Republicans in the Indiana Senate narrowly voted Saturday to ban nearly all abortion in the state in a rare weekend session, sending the bill to the House after a contentious week of arguments over whether to allow exceptions for rape and incest.
The vote puts Indiana on track to be one of the first states in the nation to pass new abortion restrictions after the Supreme Court struck down Roe v. Wade, the landmark case that had protected women’s right to an abortion for 50 years. The measure led to protests by thousands of women who descended on the Statehouse this week and outrage among doctors and major medical associations.
A majority of Senate Republicans supported the controversial measure, despite concerns from some on the far right of the caucus that it doesn’t go far enough to restrict abortion and concerns by more moderate Republicans that a zero-week ban is too strict. They voted to pass the bill with the fewest number of yes votes needed, 26-20, with no support from Democrats.
Republicans who voted against the measure were split. Some, like Sens. Kyle Walker and Veneta Becker, said the bill was too restrictive. Others, like Indianapolis Sen. Michael Young, voting against the measure because it didn’t go far enough.
Sen. Jean Breaux, an Indianapolis Democrat, said the bill “feels very much like an attack on womanhood.”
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“In the history of Indiana, this will be a bad day,” Breaux said. “There are some in this chamber who rejoice about what we’re doing today. I, however, bow my head in shame and sorrow and pray that this regressive and cruel policy fails to become law in Indiana.”
While lawmakers debated the proposal for three hours, protesters just outside the chamber kept up a near-constant drumbeat of boos and chanting that occasionally drowned out senators at the microphone.
Di Harding, a 23-year-old Indianapolis resident, was among the group. Harding thought being there Saturday could make a difference.
“I think there was some small part in my brain this entire time that thought that there was a possibility that we could change some minds today,” they said, “There was a possibility that seeing the people, the faces of those they would discriminate against, would do something to them, maybe stir something in their hearts.”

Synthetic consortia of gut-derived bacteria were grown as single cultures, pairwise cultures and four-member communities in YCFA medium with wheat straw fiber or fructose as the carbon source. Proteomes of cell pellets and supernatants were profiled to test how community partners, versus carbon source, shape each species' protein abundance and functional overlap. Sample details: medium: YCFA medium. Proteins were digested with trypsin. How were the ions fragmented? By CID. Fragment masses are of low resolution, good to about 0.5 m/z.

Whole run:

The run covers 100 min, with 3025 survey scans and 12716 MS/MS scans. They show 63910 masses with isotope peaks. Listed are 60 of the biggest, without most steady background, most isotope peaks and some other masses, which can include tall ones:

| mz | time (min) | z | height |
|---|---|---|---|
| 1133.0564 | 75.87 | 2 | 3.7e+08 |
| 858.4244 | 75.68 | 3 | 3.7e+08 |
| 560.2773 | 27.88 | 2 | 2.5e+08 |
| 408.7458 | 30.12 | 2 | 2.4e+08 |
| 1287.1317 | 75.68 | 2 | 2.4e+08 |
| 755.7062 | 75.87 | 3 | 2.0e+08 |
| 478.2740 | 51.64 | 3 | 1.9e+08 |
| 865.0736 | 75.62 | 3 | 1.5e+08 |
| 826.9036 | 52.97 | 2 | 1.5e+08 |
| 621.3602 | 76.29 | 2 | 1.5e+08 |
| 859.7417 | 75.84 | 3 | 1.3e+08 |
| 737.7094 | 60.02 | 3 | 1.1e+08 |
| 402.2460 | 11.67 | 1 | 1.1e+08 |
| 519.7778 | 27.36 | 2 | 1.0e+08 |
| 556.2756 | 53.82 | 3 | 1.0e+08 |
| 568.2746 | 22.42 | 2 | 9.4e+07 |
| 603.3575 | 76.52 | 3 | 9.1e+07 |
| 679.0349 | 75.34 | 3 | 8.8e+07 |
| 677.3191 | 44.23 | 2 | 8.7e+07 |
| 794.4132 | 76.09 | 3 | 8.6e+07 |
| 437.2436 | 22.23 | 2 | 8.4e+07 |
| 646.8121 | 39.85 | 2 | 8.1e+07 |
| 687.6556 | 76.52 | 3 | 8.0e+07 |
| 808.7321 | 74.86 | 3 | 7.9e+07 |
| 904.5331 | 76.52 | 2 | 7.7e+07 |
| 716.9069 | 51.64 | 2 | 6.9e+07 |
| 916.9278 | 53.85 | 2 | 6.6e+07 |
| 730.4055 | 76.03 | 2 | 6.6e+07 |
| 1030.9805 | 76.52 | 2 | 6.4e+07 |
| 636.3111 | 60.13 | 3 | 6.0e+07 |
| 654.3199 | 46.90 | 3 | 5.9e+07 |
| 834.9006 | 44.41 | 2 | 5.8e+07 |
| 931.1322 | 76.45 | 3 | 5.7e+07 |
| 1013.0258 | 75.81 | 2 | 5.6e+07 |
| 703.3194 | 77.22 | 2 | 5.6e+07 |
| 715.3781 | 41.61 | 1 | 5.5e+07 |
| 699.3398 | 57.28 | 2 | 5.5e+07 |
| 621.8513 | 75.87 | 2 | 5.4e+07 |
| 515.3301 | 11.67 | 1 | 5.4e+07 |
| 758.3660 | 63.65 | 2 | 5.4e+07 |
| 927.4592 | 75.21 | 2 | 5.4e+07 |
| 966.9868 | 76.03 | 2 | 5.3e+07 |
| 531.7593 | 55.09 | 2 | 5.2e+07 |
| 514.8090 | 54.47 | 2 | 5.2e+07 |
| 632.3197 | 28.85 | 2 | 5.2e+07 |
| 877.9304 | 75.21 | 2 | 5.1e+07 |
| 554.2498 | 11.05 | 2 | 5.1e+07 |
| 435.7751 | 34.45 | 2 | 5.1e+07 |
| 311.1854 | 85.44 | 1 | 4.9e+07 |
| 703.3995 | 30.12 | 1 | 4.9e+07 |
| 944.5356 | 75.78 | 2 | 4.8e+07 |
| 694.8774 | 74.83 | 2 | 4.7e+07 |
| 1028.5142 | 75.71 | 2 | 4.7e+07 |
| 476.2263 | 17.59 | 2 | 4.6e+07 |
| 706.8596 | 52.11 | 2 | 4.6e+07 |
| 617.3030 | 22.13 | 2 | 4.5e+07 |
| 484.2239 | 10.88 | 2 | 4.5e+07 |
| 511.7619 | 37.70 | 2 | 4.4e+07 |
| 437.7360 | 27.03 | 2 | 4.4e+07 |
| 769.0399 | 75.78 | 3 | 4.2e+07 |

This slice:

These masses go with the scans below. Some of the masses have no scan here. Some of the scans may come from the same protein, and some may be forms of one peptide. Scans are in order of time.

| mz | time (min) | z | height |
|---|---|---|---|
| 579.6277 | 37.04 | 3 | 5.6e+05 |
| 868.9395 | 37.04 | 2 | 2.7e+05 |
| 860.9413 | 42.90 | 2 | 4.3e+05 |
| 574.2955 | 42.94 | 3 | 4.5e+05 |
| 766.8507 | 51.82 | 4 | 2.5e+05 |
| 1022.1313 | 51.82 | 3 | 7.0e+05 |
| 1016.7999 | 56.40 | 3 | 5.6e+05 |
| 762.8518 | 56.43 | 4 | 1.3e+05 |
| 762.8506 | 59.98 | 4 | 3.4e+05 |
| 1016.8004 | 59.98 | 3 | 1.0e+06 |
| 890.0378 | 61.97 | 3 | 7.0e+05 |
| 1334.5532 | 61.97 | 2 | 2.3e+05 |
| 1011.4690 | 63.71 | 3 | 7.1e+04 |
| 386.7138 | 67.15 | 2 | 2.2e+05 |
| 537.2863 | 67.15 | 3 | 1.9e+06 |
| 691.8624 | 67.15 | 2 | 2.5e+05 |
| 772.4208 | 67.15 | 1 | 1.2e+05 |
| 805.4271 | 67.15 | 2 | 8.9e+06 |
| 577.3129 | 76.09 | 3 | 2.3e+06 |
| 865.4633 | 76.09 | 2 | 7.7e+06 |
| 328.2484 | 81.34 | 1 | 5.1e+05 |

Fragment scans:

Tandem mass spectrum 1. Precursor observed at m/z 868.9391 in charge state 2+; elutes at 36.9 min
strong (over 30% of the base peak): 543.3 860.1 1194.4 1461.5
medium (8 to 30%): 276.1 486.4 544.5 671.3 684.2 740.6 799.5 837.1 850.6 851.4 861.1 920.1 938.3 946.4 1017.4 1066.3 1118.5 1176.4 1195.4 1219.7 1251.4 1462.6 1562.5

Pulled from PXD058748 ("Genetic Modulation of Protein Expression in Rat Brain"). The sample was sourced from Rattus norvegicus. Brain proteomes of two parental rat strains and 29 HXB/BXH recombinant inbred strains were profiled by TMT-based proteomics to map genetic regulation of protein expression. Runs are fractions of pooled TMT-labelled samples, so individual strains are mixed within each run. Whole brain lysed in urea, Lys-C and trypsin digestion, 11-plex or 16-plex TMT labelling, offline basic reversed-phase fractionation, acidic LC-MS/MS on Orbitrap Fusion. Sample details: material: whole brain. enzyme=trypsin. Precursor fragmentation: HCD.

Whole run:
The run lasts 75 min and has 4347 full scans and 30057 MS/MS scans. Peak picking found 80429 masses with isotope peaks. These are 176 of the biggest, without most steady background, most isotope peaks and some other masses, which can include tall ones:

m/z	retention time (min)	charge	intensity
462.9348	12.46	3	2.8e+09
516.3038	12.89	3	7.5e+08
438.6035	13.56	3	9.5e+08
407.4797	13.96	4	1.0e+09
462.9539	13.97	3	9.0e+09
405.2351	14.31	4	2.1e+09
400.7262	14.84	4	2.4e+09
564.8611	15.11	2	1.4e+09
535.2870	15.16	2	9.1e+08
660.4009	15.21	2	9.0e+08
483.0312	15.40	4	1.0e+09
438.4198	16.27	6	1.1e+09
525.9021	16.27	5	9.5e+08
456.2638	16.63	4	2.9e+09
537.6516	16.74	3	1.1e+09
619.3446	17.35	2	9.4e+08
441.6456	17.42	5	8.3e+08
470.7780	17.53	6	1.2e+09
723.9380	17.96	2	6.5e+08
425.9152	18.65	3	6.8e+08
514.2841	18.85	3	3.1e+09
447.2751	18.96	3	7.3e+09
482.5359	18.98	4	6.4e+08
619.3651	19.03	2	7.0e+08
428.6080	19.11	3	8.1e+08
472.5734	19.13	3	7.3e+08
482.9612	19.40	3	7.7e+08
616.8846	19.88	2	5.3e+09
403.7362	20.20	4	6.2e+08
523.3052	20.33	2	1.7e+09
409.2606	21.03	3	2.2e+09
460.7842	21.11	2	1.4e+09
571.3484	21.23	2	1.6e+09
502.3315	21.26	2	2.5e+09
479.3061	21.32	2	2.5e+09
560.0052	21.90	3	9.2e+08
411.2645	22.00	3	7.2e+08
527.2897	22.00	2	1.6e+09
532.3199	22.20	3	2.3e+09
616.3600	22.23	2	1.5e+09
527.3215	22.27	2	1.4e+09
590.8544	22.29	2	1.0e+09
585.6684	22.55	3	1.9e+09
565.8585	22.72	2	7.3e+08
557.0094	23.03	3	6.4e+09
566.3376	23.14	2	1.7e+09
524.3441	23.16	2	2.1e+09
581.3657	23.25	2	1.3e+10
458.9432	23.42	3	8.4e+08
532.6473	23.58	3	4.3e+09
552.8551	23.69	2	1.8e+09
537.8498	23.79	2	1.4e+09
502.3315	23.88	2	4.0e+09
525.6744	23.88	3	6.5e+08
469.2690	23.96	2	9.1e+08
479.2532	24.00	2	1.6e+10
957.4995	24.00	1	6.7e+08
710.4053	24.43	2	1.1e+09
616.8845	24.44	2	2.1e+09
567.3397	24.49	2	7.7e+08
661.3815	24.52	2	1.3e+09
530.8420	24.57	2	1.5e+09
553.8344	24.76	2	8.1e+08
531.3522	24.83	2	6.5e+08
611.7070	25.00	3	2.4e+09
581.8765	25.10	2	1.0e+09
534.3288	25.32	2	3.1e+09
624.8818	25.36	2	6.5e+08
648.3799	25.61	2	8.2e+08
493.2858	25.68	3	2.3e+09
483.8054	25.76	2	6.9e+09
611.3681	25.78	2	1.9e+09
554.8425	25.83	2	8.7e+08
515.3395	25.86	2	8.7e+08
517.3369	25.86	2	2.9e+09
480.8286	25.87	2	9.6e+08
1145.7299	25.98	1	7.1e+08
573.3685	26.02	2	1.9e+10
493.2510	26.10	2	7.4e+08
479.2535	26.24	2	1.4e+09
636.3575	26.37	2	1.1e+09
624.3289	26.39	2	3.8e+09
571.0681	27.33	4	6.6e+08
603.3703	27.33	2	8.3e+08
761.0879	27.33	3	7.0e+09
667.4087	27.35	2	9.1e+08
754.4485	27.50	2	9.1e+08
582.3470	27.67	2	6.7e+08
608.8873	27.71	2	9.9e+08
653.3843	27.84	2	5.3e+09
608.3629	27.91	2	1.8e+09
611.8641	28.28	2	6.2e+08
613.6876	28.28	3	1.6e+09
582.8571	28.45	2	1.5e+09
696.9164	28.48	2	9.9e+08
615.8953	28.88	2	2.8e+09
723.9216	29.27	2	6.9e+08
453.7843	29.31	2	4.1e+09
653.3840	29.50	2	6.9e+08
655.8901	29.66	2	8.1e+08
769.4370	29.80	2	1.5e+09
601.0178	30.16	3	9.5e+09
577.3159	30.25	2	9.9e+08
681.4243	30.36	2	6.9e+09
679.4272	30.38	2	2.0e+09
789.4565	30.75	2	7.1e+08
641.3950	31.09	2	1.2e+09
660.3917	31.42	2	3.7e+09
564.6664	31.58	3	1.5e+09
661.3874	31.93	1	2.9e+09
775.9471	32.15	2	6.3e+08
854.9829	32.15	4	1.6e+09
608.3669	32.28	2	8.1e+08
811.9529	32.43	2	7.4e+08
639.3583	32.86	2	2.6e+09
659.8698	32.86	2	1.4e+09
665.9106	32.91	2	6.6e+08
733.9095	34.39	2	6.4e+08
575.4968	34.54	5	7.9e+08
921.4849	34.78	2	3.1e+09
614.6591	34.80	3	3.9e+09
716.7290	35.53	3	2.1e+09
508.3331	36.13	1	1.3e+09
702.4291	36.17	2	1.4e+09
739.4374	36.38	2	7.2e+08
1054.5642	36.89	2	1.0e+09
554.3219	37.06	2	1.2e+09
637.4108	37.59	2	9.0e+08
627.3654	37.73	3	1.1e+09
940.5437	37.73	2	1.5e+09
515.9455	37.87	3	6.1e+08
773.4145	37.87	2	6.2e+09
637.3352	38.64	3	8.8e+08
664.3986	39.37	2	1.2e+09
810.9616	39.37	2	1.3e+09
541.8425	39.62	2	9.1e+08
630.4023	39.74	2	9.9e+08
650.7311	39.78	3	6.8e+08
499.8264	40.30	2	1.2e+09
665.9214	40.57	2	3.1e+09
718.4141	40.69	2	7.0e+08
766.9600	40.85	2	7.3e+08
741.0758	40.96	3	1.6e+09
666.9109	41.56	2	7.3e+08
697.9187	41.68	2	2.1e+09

After the vote, Harding was one of many protesters in tears.
“It wasn’t shocking,” they said, “but it was horrifying.”
As the votes were tallied, protesters inside and outside the chamber shouted “shame” as tensions grew. Young had to be escorted through the hallways as protesters shouted and chased after him.
Polling has shown that the majority of Hoosiers support some continued access to abortion. A recent Public Policy Polling survey found that nearly two-thirds of Hoosiers surveyed said they believe that abortion should be legal in all or most cases, and only 7% said they think it should be illegal in all cases.
As passed, Senate Bill 1 bans all abortions except in cases of rape, incest or when the pregnant person’s life is at risk. Exceptions for rape and incest only apply within the first 12 weeks for girls age 15 or younger and the first eight weeks for pregnant girls and women age 16 or older.
Earlier in the week, 18 Republicans voted in favor of stripping exceptions for rape and incest − an effort that ultimately failed. The Senate debated amendments to the bill for five hours Thursday, stretching past midnight. They also shot down an effort supported by some moderate Republicans and Democrats to lengthen the number of weeks to legalize abortion to 20 in cases of rape and another change that would have thrown the entire question of abortion to voters in a referendum.
IndyStar reporter Lizzie Kane contributed to this story.
Call IndyStar education reporter Arika Herron at 317-201-5620 or email her at Arika.Herron@indystar.com. Follow her on Twitter: @ArikaHerron.